Sheikh Shafiq Huda (Photo: YouTube Screenshot)
June 14, 2018
By Benjamin Paul
B'nai Brith Canada
KITCHENER, Ont. – B’nai Brith Canada is perturbed by revelations that an organization, whose spokesperson called for the “eradication” of Israelis, is receiving federal funding through the Canada Summer Jobs program.
Sheikh Shafiq Huda, listed as the public contact for the Islamic Humanitarian Service in Kitchener, Ont., delivered his incendiary remarks during Saturday’s al-Quds Day rally in downtown Toronto. B’nai Brith is circulating a petition calling on the City of Toronto to put an end to the annual rally on municipal property.
Jews must be “dismantled.” Israelis should be “shot,” “run over” and “eradicated.” These are just examples of what takes place at Toronto #alQudsDay rallies. NO MORE.— B'nai Brith Canada (@bnaibrithcanada) June 12, 2018
Plz SIGN OUR PETITION urging Toronto to end the al-Quds Day rally & fine the organizers: https://t.co/pCiTUTUIHp pic.twitter.com/3uu46i8eRR
On Monday and Tuesday, MPs Steven Blaney and Peter Kent asked MP Patty Hajdu, Minister of Employment, Workforce and Labour, why Ottawa had approved funding for the Islamic Humanitarian Service, in light of Huda’s hateful rhetoric.
“Taxpayer money should not be redirected to groups that spread hatred, just as we continually raise concerns over organizations that violate the requirements for charity status,” said Michael Mostyn, Chief Executive Officer of B’nai Brith Canada. “We have been in contact with the Government of Canada since May about certain groups we believe have inappropriately benefited from the Canada Summer Jobs program.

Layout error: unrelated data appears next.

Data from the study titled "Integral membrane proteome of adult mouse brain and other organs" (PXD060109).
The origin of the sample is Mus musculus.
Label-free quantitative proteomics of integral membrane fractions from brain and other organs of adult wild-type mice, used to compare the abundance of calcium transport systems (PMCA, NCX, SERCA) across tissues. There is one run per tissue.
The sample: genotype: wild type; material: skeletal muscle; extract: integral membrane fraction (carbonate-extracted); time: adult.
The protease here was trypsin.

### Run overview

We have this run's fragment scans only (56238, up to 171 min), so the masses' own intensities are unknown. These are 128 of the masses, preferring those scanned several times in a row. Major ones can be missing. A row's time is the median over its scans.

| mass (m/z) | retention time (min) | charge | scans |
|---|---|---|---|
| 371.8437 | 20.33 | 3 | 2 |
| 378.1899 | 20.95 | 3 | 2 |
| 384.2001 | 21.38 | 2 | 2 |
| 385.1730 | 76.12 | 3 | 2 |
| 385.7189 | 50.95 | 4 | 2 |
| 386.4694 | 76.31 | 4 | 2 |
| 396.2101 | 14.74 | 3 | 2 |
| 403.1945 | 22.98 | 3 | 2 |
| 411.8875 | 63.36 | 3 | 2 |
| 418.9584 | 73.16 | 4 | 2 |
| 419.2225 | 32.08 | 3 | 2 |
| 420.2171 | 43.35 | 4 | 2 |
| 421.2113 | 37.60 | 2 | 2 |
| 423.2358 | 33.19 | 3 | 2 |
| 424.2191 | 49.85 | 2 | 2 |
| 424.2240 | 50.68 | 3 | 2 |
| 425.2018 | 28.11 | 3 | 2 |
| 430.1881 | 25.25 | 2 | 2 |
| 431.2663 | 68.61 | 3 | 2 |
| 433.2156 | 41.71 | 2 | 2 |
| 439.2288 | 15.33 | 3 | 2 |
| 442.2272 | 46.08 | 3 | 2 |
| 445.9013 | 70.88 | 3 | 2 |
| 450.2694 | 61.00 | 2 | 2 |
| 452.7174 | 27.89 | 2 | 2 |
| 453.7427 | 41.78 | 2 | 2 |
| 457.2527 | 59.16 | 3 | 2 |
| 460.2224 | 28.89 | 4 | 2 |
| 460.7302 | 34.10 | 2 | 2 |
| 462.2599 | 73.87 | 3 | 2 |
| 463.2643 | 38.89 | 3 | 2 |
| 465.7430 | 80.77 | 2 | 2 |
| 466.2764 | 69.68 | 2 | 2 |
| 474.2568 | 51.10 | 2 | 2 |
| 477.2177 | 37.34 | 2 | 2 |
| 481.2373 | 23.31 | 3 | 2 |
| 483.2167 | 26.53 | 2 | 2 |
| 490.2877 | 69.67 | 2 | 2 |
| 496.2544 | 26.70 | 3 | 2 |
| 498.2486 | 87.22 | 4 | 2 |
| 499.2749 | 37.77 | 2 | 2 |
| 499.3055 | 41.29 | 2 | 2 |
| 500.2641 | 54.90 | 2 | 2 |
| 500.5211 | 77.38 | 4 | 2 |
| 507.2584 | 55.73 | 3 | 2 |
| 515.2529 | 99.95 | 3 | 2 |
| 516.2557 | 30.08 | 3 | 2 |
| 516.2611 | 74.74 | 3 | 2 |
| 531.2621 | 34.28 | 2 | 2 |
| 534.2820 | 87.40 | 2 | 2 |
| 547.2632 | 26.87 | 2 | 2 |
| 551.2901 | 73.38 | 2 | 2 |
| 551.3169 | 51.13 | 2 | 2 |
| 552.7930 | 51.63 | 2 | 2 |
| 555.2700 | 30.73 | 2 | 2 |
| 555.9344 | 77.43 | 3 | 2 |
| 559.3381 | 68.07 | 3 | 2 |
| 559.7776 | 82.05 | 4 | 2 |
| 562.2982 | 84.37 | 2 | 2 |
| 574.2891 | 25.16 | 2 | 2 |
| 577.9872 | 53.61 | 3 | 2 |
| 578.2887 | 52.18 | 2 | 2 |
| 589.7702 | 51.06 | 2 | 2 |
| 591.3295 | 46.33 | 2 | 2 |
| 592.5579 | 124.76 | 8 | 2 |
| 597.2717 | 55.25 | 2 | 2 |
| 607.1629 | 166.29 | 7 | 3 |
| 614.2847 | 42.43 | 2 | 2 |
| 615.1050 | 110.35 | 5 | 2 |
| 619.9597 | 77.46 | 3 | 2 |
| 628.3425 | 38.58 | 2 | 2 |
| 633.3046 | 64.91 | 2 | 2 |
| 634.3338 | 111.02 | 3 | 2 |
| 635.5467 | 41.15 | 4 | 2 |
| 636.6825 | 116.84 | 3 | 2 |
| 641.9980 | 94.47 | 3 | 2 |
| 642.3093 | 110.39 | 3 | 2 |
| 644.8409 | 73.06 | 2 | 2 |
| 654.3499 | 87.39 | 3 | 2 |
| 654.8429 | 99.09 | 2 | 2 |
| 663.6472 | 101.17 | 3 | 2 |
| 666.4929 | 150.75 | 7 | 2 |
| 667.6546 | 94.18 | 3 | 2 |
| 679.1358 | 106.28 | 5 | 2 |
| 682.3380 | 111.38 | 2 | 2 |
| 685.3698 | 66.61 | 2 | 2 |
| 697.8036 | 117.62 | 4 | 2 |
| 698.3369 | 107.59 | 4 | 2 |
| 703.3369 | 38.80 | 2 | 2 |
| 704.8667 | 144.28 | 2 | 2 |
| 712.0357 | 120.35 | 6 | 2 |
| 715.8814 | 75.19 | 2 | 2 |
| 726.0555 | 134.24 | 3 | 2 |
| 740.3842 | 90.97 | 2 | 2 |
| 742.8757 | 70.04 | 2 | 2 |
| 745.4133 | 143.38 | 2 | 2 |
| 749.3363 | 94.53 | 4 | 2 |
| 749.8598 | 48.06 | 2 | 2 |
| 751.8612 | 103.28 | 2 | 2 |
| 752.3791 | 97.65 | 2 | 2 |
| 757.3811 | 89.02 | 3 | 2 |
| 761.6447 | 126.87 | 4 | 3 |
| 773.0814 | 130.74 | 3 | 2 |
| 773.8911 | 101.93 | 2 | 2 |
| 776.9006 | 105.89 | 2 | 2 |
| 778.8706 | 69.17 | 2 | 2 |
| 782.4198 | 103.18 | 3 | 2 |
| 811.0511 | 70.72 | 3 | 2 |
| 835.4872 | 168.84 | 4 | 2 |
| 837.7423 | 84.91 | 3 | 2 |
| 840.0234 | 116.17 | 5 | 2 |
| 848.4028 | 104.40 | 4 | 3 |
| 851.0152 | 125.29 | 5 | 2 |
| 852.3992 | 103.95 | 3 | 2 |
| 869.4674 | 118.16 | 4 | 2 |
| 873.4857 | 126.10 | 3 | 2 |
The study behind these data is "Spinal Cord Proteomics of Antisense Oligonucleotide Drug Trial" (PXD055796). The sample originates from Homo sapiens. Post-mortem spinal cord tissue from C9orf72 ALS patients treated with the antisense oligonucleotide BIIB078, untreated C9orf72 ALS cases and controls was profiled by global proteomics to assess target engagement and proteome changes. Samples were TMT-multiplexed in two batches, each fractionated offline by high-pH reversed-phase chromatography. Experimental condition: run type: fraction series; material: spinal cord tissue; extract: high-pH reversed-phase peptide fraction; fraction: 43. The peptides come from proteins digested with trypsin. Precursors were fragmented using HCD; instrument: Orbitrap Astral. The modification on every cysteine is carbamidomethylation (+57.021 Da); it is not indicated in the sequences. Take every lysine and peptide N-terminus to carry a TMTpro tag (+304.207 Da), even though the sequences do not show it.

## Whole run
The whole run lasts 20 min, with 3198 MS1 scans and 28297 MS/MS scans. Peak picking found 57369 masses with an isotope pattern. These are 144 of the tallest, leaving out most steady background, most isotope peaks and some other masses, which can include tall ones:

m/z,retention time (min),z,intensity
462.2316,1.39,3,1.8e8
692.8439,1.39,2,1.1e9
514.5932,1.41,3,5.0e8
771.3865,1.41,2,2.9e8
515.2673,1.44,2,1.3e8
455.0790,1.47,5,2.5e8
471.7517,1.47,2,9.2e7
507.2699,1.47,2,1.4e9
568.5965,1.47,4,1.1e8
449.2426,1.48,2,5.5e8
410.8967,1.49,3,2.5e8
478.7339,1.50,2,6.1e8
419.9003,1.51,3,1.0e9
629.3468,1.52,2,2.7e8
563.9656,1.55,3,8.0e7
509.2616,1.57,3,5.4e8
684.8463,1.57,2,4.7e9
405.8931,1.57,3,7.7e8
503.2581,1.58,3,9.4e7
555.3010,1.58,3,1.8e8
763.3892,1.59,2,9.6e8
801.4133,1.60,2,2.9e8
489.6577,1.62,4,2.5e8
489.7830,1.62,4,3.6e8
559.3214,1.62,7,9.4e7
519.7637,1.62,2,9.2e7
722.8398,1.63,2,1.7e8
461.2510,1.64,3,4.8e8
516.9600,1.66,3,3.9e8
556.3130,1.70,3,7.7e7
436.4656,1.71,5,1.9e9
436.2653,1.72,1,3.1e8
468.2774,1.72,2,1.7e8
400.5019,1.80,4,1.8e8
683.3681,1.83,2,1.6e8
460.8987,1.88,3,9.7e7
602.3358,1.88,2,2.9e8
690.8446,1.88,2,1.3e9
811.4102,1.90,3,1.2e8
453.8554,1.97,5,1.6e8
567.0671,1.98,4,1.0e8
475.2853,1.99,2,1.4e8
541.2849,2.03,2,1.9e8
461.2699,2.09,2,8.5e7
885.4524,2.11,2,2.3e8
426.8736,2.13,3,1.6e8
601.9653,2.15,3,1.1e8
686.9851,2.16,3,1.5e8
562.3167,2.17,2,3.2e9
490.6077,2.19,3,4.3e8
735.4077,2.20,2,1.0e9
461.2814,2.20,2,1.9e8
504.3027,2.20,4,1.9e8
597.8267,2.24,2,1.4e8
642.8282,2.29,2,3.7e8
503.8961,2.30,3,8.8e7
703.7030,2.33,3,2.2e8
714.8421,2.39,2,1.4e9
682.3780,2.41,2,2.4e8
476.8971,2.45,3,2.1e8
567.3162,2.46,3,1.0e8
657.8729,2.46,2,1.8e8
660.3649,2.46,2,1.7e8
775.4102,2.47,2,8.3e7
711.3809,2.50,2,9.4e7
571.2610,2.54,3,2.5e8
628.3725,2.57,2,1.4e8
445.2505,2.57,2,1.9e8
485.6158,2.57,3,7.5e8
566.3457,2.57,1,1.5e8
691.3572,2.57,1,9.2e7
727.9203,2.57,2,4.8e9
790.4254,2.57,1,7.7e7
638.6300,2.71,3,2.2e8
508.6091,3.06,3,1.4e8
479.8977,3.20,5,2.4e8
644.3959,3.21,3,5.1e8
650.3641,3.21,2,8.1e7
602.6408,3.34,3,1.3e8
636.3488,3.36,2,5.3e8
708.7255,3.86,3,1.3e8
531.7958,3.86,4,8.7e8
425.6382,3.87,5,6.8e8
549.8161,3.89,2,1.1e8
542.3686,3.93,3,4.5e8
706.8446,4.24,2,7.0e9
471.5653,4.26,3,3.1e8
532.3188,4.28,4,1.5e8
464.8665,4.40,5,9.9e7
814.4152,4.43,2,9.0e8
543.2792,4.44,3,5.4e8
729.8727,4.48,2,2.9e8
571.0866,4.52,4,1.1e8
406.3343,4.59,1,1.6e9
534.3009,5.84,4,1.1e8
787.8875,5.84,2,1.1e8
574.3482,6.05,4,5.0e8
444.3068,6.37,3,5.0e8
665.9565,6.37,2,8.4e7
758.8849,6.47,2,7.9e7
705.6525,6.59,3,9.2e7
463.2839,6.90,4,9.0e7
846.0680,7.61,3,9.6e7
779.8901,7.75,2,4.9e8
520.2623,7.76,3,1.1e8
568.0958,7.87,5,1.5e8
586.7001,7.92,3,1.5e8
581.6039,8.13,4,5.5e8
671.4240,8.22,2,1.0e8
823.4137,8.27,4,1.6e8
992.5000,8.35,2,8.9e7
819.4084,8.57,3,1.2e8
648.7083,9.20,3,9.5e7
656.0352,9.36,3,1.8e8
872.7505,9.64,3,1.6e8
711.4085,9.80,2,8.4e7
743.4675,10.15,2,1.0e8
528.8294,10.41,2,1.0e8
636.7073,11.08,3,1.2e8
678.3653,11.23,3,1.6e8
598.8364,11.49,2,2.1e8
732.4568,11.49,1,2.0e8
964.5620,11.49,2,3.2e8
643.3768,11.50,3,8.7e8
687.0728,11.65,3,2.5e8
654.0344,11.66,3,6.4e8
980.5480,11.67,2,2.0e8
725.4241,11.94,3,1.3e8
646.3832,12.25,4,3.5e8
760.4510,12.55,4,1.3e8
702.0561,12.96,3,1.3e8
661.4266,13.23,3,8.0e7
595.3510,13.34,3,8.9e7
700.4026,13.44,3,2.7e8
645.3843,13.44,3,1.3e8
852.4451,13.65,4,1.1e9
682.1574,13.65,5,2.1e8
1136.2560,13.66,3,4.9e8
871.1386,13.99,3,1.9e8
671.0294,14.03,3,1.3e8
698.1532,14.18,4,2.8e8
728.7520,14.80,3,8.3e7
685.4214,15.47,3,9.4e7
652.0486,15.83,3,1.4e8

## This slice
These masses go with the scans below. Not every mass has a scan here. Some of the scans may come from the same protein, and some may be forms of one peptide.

“The decision to extend funding to the Islamic Humanitarian Service is particularly egregious given that it had been associated with antisemitic rhetoric even in advance of Sheikh Huda’s speech on al-Quds Day.”
A newsletter distributed by the organization, al-Haqq, has been spreading antisemitism for years. The newsletter’s December 2009 issue falsely accused Jews of demolishing Muslim holy sites in Saudi Arabia, while an editorial from June of 2010 condemned the prosecution of Holocaust deniers Ernst Zundel and James Keegstra as an example of “hypocrisy.”
#BREAKING: B'nai Brith Canada is in the process of filing a complaint with Toronto Police after a speaker at Saturday’s #alQudsDay rally in downtown Toronto called for the “eradication” of Israelis. #onpoli #AlQudsDay2018 https://t.co/OiZBOqBWyh— B'nai Brith Canada (@bnaibrithcanada) June 10, 2018
As recently as June of 2016, an article in al-Haqq described the Sept. 11, 2001 terrorist attacks as a “Zionist-American entrapment of the Saudi subnormal intelligence officials.”
Despite these incidents, the Islamic Humanitarian Service remains designated as a Canadian charitable organization, and even lists the al-Haqq newsletter among its programs on the Canada Revenue Agency website.